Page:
Weekend Reading

  • The strange life of Q-tips, the most bizarre thing people buy
    Years ago, my mother complained about a terrible earache. The pain was unbearable. And it wouldn’t go away — for a week, she walked around with a debilitating ringing in her head.
    I always find articles about everyday items like these fascinating; how does the usage change?
  • You’ll Spend 3.5 Days of Your Life Untangling Headphones
    Now instead of just being frustrated that my headphones are always tangled, now I’ll get to enjoy knowing I’m wasting a few days of my life. Untangle 4 times a day.
    I dunno, the estimates seem a bit light.
  • Should Fiction Be Timeless? Pop Culture References in Contemporary Novels
    Should fiction be timeless? It was a debate that became especially heated in the 1980s, as a younger generation of writers, raised on corporate advertising and the burgeoning brand-ification of America, attempted to portray the daily consumption of pop culture and corporate sponsorship.
    Interesting take, I always find older pieces of fiction can jar when you stumble across something you don’t recognise because you weren’t part of that piece of pop culture.
  • An End to Parking?
    If you drive out to visit Disney’s Epcot center in Orlando, Florida, you will arrive at one of the biggest parking lots in America. With room for 12,000 cars, it sprawls out over 7 million square feet—about the size of 122 football fields.
    Mind boggling.
  • Sick Woman Theory
    In late 2014, I was sick with a chronic condition that, about every 12 to 18 months, gets bad enough to render me, for about five months each time, unable to walk, drive, do my job, sometimes speak or understand language, take a bath without assistance, and leave the bed.
    An outlier, or more common than we realise. Tough but interesting read.
  • My Year Without Makeup
    In a New York cab on a rainy afternoon in Union Square last June, an hour before I was to appear on British national television, I opened the travel makeup palette I had just bought from Sephora while the car was stopped in traffic.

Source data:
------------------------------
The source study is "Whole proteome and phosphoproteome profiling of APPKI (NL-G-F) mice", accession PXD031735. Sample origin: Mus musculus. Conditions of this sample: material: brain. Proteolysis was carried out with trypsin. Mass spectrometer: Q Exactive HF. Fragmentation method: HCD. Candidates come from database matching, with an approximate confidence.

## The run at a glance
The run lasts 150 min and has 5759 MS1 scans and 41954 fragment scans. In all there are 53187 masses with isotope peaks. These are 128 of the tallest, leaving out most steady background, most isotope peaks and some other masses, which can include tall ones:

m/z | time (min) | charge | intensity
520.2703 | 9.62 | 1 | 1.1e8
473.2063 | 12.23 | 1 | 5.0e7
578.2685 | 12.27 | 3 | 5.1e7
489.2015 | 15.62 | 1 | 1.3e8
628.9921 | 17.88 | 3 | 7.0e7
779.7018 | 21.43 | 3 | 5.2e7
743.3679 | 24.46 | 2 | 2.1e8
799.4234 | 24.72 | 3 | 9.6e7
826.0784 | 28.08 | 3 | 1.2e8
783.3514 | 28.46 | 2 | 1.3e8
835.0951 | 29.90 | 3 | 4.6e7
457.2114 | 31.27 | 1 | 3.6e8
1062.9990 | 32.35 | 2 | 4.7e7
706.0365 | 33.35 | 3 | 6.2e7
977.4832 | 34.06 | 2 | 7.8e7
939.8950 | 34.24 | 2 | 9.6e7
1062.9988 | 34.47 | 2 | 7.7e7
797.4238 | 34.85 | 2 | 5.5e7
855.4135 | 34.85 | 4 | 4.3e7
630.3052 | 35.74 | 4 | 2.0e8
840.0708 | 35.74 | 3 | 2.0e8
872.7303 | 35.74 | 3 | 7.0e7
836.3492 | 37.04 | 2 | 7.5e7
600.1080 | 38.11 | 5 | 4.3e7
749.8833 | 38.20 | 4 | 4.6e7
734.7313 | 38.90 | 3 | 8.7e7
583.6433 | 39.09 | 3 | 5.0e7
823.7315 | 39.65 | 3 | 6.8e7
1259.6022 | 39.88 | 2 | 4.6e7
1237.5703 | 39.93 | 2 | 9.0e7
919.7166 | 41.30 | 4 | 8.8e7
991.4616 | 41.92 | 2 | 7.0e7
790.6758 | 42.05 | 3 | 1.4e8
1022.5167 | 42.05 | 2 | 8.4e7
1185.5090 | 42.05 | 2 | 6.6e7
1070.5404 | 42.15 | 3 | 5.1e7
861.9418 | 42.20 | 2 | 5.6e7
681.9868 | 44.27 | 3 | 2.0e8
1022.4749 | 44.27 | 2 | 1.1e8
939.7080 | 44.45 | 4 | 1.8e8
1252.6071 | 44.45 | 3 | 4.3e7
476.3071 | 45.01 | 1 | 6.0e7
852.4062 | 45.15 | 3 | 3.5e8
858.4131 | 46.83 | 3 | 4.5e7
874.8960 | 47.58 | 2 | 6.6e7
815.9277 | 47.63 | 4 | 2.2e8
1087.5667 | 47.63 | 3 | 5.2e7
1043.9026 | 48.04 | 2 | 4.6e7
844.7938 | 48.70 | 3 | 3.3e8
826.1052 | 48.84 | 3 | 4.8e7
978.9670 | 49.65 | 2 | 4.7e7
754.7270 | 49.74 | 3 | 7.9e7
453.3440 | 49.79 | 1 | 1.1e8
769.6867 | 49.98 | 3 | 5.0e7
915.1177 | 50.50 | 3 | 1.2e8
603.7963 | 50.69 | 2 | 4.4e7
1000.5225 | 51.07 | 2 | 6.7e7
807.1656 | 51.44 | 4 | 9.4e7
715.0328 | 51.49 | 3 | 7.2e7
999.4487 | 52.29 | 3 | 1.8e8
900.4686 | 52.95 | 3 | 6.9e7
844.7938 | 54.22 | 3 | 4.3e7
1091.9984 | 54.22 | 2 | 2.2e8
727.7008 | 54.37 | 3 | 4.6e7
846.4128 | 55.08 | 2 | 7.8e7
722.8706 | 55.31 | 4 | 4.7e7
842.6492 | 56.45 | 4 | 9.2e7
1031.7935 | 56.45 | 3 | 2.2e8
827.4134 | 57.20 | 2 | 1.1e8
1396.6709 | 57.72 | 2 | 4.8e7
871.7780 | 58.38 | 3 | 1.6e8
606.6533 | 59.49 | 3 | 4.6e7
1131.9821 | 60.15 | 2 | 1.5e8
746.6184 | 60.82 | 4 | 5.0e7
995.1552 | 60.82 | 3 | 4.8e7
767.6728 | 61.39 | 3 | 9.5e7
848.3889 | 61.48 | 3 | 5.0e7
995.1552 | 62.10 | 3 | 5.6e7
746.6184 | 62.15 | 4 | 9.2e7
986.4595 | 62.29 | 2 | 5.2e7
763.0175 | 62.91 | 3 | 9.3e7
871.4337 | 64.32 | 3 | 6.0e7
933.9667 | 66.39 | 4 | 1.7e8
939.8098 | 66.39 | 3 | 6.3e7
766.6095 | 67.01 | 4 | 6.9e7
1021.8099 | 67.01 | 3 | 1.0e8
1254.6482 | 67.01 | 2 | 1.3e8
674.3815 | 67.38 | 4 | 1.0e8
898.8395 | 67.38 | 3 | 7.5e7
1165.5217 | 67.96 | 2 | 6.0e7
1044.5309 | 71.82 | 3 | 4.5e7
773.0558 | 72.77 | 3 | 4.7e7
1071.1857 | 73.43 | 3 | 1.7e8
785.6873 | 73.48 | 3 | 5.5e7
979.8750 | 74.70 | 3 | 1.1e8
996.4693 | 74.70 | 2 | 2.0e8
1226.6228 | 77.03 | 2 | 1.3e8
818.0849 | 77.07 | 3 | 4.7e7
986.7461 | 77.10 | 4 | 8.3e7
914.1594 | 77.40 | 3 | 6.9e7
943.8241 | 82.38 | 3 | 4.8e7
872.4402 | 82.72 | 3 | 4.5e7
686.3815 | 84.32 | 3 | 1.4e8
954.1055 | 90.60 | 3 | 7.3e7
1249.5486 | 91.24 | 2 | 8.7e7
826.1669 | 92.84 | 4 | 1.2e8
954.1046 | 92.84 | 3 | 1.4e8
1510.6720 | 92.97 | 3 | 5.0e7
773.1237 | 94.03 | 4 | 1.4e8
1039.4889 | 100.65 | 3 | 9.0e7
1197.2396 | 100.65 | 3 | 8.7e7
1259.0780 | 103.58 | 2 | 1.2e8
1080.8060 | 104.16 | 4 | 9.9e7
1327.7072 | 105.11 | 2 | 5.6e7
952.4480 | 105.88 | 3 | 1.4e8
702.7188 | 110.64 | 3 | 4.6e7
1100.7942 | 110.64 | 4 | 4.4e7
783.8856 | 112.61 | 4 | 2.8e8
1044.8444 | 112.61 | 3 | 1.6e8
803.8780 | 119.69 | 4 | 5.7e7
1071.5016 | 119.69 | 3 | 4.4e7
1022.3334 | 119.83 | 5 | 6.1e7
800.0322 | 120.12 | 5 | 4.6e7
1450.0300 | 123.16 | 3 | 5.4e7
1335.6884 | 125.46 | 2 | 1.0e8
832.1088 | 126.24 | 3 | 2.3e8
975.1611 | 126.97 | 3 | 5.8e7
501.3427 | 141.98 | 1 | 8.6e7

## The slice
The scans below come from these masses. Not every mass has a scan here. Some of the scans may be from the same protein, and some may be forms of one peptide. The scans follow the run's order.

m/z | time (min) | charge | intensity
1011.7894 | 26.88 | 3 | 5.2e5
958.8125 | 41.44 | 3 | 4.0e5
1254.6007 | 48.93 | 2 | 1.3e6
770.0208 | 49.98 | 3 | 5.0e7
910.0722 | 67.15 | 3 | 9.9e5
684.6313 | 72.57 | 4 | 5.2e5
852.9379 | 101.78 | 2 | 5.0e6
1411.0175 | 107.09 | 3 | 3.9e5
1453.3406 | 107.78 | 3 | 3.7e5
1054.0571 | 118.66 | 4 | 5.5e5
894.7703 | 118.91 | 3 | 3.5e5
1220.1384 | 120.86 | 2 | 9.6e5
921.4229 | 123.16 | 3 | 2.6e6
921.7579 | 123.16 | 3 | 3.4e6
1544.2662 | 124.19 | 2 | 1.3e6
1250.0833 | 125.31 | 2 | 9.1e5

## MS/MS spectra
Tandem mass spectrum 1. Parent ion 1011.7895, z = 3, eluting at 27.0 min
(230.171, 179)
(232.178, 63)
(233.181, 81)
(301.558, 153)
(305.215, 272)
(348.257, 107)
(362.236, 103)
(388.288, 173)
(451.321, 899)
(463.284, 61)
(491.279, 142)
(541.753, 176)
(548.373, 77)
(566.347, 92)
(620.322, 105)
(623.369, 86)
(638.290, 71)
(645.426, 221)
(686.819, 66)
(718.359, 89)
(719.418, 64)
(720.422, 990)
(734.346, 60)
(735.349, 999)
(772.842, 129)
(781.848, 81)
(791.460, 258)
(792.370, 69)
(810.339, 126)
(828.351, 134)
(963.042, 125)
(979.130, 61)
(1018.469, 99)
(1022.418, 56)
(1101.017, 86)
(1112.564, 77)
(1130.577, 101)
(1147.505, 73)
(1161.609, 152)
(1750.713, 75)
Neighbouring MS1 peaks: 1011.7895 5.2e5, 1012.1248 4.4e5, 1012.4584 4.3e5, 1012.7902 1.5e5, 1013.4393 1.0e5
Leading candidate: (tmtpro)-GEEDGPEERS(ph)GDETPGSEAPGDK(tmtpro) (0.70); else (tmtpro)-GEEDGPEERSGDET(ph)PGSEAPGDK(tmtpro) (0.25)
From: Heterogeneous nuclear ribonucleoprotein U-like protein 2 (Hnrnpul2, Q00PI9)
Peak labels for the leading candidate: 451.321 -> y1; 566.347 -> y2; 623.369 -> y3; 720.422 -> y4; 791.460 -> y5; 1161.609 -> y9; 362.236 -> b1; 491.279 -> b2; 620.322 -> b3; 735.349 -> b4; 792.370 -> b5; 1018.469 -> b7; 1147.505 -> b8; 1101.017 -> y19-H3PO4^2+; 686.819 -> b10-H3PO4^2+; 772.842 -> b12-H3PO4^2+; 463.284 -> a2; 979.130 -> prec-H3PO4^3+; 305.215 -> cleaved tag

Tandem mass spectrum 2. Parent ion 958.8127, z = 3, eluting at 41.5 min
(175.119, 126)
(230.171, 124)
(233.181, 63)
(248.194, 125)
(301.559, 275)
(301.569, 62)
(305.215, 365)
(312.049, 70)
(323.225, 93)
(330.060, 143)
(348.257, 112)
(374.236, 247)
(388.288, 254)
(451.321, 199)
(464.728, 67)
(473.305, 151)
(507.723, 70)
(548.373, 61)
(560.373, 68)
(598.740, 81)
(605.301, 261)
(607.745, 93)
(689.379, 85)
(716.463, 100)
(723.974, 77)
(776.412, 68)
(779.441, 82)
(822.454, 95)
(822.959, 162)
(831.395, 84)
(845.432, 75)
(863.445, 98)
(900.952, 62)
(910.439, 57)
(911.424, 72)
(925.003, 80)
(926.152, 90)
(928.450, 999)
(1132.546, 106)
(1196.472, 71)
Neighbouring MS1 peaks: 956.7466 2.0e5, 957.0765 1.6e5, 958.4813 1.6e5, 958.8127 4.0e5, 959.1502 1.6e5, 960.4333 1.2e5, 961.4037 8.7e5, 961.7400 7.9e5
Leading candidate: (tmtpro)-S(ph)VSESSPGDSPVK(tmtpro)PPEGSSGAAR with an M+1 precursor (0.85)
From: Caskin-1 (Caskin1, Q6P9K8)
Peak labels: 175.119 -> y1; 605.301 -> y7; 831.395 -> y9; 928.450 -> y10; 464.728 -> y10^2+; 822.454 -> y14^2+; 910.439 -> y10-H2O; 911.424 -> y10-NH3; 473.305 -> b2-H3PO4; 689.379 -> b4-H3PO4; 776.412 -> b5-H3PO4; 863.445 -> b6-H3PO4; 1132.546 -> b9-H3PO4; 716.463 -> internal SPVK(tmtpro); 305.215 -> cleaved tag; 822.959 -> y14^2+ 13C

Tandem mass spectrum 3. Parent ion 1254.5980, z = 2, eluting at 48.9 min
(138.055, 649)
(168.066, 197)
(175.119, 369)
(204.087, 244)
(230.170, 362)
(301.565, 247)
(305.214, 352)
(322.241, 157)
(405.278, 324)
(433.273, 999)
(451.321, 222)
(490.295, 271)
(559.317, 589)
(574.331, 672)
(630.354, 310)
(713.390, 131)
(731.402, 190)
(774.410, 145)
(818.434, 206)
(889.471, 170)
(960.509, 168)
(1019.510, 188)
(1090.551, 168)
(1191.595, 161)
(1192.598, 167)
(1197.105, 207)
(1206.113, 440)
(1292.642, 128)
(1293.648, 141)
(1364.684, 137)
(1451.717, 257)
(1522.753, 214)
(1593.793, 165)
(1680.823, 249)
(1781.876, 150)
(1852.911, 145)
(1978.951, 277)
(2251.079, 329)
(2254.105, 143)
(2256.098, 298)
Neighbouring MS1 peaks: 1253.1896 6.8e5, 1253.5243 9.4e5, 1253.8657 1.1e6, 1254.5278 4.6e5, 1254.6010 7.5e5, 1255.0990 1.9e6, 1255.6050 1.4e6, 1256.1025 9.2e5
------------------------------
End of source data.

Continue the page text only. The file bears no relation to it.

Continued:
So so glad I am not a woman.
  • 7 Management Myths That Need To Be Busted 3
    There are many aspects of modern business management which bother me. More than anything though, is the relentless invasion of idiotic myths which seems to pass for “inspirational leadership”.
    Some of this caught me by surprise, fascinating look at the history of these ‘teachings’ and how they came (wrongly) to prominence. Guarantee you’ll have heard of a few of them.
  • Food and home
    January gets a bad write-up. It’s a time of year I love – a time to gather thoughts to let the holiday glow slowly dim. I let it run until about the 15th, when I gently lay down some intentions for the year ahead.
    Yes to this.
  • This Visitor Center Is Designed To Make You Focus On Nature, Not Your Photos
    If you stop to take a selfie, you might actually die.
    A little extreme, but I’ll admit sometimes you just want people to focus on what’s right in front of them. Be part of it!
  • Who’s Afraid of Gender-Neutral Bathrooms?
    In the middle of taking the bar exam at the Jacob K. Javits Convention Center, in New York City, along with thousands of aspiring lawyers, I had to go to the bathroom. The enormous line for the women’s restroom looked like it would take at least a half hour.
  • World’s Fastest Rubik’s Cube Solving Robot
    My Friend Paul and I show off our Rubik’s cube solving robot.
    Oh dear god. It’s started.
  • Why Facebook Won, and Other Hard Truths